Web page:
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Pipeline reduces donkeys’ burden

‘Welcome to Mlolongo,’ said Amos, Harness Officer at Donkey Sanctuary Kenya, as we turned off the Mombasa Road.

I was visiting the small but burgeoning township of Mlolongo on the edge of Nairobi to meet with Daniel, a donkey owner who you may remember from our Winter Newsletter last year. Along with many other workers, Daniel and his donkeys transport water from the nearby Syokimau Dam to town to facilitate building work.

Donkeys struggle along the uneven terrain with their heavy load of water

Donkeys adopt a school in the Rift Valley

Now, I’ve heard of schools fostering donkeys and I’ve heard of schools which ‘Adopt a Donkey’ through the Sanctuary’s scheme but up until today, I had never heard of donkeys being the ones to start such a relationship.

On my last full day with the Donkey Sanctuary Kenya team for this trip, I drove with Josiah to Kumpa School on the outskirts of Kajiado town (towards the Tanzanian border from Nairobi).

The pair of donkeys have made the school their home

Proudly supporting good welfare

At a community event in Kenya this week, I met Joseph, whose story highlighted how donkey and human welfare are very much linked when donkeys and people work together. Joseph is from a remote, rural area of Kenya where he struggled to make ends meet. He saved up as much as he could and moved to Nairobi five years ago where he used his savings to buy two 10-year-old donkeys from a friend. Without knowing much about the animals, he started a business transporting water by cart.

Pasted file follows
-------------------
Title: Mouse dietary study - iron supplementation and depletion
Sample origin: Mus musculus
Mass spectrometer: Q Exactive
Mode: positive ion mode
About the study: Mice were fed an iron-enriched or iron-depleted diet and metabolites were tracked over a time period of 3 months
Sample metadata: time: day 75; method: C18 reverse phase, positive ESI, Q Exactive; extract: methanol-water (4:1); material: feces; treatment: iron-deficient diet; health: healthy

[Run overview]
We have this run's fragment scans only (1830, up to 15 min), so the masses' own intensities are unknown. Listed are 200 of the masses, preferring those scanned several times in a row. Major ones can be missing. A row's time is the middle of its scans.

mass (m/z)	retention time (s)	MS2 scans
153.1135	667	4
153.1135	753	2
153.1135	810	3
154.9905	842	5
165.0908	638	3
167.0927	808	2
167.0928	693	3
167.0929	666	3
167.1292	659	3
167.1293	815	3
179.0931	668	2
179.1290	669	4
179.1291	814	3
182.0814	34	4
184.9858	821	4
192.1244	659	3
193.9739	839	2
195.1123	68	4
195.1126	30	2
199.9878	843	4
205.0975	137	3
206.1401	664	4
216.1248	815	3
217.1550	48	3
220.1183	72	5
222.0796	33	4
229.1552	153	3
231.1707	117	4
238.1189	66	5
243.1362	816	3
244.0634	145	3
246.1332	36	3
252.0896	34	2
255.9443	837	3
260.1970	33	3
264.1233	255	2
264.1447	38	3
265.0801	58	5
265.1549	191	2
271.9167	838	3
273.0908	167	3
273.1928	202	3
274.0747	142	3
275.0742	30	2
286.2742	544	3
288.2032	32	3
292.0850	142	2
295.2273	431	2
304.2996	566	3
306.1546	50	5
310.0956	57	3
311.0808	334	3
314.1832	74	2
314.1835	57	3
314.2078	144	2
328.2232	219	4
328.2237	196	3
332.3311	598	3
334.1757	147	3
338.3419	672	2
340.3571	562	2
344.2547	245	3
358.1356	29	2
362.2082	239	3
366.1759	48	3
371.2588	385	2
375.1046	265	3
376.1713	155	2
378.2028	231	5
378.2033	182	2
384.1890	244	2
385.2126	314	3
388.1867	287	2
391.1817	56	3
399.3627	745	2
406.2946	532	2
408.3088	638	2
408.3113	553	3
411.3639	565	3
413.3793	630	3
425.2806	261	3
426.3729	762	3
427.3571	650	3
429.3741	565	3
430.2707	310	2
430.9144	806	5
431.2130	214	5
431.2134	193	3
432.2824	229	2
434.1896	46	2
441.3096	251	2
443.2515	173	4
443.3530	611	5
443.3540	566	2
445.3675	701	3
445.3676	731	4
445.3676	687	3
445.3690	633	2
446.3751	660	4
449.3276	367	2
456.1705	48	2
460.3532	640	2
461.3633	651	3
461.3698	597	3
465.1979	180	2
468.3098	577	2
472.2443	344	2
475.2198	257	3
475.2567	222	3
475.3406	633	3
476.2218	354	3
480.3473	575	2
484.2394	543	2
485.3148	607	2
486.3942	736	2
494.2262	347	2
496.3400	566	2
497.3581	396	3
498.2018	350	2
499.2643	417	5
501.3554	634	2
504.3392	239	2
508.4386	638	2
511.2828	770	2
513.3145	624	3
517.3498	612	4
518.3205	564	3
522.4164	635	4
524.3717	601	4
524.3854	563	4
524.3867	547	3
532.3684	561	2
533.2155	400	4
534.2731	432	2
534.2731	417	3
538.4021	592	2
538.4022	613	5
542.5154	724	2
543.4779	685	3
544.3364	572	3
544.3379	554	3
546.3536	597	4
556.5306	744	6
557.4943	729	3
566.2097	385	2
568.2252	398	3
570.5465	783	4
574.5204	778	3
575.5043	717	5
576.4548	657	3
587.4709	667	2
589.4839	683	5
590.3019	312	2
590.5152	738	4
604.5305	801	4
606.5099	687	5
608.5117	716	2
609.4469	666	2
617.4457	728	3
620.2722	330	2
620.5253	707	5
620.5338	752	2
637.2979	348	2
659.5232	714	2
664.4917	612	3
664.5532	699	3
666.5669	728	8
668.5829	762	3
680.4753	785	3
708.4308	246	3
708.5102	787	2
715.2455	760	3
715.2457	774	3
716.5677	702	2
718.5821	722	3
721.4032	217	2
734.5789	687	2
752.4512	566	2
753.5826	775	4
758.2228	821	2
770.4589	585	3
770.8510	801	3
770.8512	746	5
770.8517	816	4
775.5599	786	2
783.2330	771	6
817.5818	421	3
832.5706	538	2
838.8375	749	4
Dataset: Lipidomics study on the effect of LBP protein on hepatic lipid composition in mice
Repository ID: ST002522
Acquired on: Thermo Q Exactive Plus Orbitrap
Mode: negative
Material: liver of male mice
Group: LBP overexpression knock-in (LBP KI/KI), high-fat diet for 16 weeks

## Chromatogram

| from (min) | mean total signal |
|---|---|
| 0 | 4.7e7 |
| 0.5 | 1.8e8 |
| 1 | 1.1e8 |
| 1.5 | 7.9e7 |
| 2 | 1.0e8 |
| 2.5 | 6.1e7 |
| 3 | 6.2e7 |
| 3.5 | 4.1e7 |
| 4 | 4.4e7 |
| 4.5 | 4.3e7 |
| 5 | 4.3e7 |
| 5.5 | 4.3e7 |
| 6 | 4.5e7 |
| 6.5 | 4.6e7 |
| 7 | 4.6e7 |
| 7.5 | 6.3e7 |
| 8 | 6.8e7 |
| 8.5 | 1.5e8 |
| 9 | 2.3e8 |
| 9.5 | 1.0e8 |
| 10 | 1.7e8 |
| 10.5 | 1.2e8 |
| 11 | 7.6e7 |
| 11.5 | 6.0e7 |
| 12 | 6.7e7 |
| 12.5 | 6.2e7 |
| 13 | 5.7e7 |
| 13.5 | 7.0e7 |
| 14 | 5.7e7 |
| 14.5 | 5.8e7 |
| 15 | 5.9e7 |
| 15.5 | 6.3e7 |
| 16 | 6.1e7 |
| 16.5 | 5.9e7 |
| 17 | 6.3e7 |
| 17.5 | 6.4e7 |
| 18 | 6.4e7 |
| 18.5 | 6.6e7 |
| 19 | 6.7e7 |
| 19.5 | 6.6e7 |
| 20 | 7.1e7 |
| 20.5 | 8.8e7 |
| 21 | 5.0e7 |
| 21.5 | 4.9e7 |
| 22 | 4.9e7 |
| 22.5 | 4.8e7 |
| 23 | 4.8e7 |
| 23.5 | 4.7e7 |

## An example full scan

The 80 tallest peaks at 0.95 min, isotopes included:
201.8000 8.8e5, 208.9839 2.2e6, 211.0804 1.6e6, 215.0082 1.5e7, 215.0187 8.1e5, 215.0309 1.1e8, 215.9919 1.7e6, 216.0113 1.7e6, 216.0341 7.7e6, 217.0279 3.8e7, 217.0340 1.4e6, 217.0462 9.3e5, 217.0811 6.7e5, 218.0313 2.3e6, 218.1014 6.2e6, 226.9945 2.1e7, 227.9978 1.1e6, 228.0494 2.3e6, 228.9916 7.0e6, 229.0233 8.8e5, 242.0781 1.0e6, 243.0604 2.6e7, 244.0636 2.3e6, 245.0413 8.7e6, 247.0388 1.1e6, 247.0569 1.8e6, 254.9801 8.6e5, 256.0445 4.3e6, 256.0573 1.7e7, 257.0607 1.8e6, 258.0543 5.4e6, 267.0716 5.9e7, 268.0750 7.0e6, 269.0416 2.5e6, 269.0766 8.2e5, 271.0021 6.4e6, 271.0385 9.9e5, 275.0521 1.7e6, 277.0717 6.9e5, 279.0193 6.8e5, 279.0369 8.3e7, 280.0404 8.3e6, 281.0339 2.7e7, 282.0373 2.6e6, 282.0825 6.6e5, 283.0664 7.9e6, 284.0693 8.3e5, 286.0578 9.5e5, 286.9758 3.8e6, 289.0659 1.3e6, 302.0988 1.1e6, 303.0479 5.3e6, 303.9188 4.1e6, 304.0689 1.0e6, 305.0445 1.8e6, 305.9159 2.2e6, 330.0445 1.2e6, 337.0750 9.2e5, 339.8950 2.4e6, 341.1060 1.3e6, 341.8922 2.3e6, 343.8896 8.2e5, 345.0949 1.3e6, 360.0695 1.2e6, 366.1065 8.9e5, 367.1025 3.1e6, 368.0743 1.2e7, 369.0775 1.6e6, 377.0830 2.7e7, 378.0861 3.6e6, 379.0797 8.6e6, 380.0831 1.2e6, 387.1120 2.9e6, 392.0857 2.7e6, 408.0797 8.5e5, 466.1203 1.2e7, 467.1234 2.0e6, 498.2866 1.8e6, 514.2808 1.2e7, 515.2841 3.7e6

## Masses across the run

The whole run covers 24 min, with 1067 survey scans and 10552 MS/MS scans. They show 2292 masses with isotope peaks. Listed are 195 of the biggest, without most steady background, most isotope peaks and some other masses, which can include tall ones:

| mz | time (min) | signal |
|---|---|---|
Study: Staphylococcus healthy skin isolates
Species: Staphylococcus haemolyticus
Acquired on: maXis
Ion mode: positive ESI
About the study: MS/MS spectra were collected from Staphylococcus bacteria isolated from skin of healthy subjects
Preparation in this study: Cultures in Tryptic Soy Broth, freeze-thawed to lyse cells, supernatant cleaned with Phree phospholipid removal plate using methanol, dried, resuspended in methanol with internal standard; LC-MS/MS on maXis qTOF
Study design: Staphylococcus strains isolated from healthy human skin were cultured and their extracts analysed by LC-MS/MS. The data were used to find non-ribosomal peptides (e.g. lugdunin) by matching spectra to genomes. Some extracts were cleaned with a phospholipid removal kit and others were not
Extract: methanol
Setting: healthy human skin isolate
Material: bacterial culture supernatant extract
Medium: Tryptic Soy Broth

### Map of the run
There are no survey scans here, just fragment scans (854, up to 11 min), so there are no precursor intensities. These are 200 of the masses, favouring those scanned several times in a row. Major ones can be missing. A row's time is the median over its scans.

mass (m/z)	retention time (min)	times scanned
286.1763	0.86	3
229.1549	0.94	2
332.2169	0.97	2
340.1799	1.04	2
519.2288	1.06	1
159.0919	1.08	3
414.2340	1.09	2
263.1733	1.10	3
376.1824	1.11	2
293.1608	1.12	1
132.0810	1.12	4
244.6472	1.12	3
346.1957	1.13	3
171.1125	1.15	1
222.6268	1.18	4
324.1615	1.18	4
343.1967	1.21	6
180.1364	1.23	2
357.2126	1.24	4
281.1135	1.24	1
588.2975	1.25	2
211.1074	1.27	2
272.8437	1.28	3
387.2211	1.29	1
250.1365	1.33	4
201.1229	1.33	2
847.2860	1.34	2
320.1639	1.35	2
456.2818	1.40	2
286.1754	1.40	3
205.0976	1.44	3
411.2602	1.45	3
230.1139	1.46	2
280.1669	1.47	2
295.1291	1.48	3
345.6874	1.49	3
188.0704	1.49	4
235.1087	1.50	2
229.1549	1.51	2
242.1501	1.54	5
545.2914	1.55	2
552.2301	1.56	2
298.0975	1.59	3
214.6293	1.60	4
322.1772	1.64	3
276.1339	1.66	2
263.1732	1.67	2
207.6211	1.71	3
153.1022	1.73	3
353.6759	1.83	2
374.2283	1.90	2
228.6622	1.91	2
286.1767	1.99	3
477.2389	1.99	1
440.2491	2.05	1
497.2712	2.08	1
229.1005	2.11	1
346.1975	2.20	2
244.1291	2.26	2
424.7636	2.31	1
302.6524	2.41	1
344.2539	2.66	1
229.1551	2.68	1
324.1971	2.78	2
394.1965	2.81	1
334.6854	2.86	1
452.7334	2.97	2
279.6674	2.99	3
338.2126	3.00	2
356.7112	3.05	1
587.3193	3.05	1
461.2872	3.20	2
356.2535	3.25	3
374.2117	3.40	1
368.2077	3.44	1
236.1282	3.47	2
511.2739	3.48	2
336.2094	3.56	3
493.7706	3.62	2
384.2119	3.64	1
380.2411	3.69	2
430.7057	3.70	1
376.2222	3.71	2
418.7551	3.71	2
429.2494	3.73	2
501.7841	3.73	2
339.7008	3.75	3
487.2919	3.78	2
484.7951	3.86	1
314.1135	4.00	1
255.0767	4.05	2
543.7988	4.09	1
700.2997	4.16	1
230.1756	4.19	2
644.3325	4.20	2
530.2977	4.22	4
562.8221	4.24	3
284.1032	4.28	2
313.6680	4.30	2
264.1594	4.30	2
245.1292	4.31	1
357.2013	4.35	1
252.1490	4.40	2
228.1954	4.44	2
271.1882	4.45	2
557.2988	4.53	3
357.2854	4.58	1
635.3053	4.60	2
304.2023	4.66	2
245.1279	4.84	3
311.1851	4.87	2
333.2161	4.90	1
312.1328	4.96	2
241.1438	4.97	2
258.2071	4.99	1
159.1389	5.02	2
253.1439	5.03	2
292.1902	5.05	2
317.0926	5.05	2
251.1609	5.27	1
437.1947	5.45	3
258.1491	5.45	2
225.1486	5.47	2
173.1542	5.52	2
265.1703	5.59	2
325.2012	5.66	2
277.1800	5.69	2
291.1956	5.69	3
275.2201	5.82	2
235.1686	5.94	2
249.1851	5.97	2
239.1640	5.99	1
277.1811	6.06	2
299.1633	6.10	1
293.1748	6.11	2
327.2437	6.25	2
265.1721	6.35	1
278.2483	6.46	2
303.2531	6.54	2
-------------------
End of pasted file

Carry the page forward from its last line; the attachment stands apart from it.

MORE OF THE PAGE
Joseph and his donkey

The Tale of Toto, the Inflatable Donkey

Thought you’d seen it all? Meet Toto, the inflatable donkey who has recently joined The Donkey Sanctuary Kenya (DSK) team as an exceptionally obedient harness training model. Wounds caused by ill-fitting or badly made harnesses are all too common in some parts of Kenya. When a harness causes a donkey pain, donkey-users can sometimes misunderstand their behaviour and, believing the animal to be stubborn or lazy, resort to beating it to try to speed it up.

Meet Toto, the inflatable donkey

Making education fun in Kenya

I thought I had worked with some big groups of children in my teaching and training days but Wednesday’s school visit last week in Nairobi was a new personal record – an audience of over 1,700!

I recently joined The Donkey Sanctuary’s international team to work with the overseas projects’ community partnership and education work and am visiting our project in Kenya to explore their current and past work, to learn from the teams and to start building the relationships that will be essential in the future.

Children at Nakeel Primary School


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